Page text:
Tuesday, February 14, 2012

Shrink Plastic Tutorial

So with the amount of time I spend farting around on the computer and iPad, you'd think writing a blog post wouldn't be such a big deal. Ha! Somehow, it's always on my list.... A couple of weeks ago I shared my new love of Shrinky dinks and promised a tutorial to follow. Let me start off by saying I am no expert and welcome any and all advice! I simply want to share my discoveries and process and tools. So, here you go...if anyone is even listening or reading....
Penguin Magnet

 I've been using my linoleum blocks to print on the shrink plastic as well as drawing. The shrink plastic I've been using is the traditional Shrinky dinks that I purchased online as well as the kind from a.c.moore. The Shrinky dink brand is pre-sanded where as the other you must lightly sand with fine sand paper. It's easy enough, just go lightly in one direction on the whole piece then lightly in the other direction (vertically).
Waiting to go in the oven...

With the opaque and white type of shrink plastic you can write and stamp on the sanded side without having to worry about writing backwards. It will be one sided so you will not see the image on the opposite side when it is finished cooking.

Here's a quick tutorial:
I cut the shrink plastic and used a corner punch to round the corners so that they aren't sharp. 
if the stamp is bigger than the plastic, i place the plastic on top of the linoleum.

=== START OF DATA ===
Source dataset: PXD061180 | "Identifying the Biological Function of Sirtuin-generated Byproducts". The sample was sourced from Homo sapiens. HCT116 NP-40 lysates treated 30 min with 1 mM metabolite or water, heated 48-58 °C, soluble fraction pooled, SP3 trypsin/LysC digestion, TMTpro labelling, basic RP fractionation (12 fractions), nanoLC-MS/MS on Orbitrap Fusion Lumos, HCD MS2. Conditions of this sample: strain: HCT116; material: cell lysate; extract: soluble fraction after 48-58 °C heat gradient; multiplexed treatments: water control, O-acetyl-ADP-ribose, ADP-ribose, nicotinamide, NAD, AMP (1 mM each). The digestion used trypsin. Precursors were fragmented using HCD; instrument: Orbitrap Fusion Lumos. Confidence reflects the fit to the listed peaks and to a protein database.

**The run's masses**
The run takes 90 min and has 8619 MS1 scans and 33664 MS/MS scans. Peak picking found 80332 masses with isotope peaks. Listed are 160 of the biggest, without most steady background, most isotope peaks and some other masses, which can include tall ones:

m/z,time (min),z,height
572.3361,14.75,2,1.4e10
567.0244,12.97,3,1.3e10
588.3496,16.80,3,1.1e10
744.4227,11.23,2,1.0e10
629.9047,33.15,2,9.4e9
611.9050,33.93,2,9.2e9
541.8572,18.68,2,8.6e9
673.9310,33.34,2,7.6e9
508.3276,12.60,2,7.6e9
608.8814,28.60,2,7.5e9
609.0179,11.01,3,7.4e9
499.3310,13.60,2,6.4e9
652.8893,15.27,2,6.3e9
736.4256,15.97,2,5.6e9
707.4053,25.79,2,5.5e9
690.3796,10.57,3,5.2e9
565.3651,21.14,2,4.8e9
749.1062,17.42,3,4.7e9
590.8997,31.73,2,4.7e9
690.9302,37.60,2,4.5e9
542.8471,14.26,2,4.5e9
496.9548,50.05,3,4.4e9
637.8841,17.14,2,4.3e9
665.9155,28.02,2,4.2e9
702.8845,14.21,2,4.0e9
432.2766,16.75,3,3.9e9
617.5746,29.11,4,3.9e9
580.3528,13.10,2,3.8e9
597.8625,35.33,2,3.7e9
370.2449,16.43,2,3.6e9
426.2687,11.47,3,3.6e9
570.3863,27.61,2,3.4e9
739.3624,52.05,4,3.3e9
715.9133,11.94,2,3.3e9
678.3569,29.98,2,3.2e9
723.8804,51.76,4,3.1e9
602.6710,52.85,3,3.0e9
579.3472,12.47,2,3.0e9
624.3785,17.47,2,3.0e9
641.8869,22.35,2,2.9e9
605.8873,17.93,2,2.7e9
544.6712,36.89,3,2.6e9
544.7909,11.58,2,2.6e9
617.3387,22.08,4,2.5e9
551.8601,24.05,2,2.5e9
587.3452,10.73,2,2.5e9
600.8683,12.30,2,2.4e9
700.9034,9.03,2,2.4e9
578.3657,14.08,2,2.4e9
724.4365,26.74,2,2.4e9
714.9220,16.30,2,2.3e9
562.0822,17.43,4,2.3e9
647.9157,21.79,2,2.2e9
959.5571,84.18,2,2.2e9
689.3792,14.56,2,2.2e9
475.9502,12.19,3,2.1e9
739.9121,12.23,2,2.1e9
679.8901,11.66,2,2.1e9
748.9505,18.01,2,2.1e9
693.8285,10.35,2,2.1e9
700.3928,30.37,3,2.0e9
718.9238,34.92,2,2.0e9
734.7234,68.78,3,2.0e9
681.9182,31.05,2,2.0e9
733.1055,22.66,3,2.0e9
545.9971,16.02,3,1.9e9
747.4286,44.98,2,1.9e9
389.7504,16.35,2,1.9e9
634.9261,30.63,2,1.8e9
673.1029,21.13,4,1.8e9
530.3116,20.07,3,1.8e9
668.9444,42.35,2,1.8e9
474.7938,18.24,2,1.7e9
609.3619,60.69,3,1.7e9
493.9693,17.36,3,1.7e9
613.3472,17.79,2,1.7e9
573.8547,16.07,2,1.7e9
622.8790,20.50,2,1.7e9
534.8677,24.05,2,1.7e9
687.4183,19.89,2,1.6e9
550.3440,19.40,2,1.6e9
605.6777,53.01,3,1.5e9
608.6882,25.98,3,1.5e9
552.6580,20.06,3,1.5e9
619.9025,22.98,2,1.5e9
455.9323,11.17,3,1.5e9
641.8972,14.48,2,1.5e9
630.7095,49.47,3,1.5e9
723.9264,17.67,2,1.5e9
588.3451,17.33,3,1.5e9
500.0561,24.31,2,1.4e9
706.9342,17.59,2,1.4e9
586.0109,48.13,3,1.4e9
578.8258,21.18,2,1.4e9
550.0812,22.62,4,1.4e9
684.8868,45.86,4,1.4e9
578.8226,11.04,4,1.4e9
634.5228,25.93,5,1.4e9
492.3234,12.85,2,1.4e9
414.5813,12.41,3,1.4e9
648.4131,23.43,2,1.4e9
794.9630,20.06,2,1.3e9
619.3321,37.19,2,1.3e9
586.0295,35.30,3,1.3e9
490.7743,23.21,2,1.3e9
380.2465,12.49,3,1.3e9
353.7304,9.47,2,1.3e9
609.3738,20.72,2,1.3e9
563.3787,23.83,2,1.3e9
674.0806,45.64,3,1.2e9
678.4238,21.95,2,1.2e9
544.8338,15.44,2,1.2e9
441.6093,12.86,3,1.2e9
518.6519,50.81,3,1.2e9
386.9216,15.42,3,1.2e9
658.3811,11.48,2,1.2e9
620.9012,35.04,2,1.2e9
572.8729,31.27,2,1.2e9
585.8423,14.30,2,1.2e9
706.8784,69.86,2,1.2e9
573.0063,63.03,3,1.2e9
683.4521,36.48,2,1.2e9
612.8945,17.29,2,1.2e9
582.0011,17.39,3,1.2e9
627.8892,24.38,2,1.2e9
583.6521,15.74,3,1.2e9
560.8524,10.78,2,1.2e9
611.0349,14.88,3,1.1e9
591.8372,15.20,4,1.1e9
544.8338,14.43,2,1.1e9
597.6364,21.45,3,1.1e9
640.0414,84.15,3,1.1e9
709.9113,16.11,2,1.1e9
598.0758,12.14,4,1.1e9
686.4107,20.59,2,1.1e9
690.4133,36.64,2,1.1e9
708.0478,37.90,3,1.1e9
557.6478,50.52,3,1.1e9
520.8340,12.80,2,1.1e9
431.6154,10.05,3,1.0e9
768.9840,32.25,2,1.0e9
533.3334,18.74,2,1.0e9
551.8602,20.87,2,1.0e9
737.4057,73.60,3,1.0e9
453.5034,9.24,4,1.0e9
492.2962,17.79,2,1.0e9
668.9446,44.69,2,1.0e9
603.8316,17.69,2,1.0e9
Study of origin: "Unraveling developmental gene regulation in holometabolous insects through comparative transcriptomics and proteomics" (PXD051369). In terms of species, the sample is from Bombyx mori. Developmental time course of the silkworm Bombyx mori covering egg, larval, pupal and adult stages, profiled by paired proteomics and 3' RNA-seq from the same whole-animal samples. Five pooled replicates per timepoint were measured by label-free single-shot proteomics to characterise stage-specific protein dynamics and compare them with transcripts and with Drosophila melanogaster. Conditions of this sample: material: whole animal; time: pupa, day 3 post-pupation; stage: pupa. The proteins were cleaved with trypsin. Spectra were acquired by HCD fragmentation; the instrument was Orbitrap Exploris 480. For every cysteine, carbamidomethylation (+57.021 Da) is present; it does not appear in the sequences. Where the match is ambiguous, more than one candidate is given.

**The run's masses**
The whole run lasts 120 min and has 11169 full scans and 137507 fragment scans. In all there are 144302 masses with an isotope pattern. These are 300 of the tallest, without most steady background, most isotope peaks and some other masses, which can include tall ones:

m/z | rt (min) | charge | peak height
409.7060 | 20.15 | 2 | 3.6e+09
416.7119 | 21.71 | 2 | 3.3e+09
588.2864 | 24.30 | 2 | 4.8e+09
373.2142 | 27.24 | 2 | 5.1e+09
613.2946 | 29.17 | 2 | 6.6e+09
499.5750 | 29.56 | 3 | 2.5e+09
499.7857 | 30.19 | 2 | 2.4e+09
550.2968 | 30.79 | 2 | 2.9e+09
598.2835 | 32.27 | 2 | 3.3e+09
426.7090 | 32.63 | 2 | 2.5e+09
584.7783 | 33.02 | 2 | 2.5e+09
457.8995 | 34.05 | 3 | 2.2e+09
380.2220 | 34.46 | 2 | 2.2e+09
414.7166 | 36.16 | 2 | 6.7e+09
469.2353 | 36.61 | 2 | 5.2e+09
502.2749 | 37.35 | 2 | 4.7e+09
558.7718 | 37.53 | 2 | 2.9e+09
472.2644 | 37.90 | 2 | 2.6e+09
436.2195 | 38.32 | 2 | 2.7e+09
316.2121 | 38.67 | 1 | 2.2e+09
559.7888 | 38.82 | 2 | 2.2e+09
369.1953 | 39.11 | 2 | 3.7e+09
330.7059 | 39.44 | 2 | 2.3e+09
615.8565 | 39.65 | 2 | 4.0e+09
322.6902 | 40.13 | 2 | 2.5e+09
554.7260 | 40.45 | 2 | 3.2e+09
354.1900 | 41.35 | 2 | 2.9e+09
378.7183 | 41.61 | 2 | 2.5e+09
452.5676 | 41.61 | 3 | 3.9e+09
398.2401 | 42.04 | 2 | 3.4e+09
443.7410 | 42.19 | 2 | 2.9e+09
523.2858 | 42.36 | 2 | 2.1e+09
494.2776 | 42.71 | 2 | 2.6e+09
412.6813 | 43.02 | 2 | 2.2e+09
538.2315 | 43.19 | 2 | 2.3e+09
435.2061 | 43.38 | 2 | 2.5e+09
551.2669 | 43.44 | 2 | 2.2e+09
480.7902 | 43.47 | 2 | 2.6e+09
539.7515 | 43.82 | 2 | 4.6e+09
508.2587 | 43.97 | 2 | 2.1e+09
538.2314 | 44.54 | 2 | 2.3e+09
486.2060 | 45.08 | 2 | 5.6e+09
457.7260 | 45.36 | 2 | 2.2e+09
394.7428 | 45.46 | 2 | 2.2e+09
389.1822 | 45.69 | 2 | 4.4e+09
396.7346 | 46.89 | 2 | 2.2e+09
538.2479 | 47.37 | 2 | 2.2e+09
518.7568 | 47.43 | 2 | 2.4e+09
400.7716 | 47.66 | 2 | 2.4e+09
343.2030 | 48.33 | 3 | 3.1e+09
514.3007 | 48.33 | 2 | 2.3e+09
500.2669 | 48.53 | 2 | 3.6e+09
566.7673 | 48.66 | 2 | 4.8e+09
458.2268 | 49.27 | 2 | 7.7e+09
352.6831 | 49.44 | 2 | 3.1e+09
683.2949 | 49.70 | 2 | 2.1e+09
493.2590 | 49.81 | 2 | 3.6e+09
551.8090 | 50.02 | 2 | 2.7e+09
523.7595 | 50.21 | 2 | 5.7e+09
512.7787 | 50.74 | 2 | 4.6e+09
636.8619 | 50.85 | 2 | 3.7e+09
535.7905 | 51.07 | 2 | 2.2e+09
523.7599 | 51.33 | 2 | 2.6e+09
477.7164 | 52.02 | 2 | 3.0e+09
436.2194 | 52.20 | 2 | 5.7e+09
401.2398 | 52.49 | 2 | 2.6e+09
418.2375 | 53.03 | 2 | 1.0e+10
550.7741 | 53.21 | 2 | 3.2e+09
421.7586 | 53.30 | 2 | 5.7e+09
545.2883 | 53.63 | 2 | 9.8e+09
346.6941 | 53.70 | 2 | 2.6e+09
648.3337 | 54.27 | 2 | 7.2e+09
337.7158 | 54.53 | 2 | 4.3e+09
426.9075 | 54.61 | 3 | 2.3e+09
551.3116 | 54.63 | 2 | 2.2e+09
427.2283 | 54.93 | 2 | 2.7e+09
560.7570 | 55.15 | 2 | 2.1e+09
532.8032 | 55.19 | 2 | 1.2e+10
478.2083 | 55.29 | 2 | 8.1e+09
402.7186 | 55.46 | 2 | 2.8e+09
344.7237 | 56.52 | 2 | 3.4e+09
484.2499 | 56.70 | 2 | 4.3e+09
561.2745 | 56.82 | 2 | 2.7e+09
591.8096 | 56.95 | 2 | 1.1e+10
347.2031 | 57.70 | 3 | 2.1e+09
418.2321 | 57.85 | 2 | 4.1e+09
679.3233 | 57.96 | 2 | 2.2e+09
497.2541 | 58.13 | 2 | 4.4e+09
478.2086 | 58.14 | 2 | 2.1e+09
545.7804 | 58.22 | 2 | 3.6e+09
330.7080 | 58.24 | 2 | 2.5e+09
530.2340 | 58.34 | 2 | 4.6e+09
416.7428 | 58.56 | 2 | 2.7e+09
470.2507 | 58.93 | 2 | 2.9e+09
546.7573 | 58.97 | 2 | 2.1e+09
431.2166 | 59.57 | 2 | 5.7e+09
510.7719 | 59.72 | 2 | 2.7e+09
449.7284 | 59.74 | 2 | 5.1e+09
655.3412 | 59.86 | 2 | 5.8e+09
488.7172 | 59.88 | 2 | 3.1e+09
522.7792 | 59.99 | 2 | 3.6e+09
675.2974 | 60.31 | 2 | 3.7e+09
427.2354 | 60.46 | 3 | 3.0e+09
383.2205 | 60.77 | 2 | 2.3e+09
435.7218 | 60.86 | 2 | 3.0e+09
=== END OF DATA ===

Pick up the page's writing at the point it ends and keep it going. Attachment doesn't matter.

I've used the Zig marker here to add a simple border

I put the image (rough side up) on parchment paper

 and put in a preheated toaster over (350 degrees)
and watch it dance....and curl.... 
and twist....and shrink....
and wait until it's flat.
Take it out of the over carefully (DISCLAIMER:  use pot holders to grab the tray)
when i take it out of the over, i use a flat metal spatula to press it down to ensure it's flat.
before and after of print on opaque white shrink plastic
(If you want a hole in it, be sure to punch the hole before putting it in the oven)

 The transparent Shrinky dinks allow for you to print on both sides giving the finished product a three-d effect. You just must be sure to write on the smooth side so that it comes out readable (or write backwards on the rough side).
Mad Crafty Magnet

 I've found the versacraft type of ink pads to work best for me. Dye based inks bleed and were a pain in my butt. Sharpie markers and zig brand markers work fabulously on either side of the plastic.

You can also use colored pencils:

Regardless of materials, try not to get: 

It definitely takes practice!
and the possibilities are endless....hair ties, pins, magnets, keychains etc...

Feel free to email me with questions and I will do my best to help!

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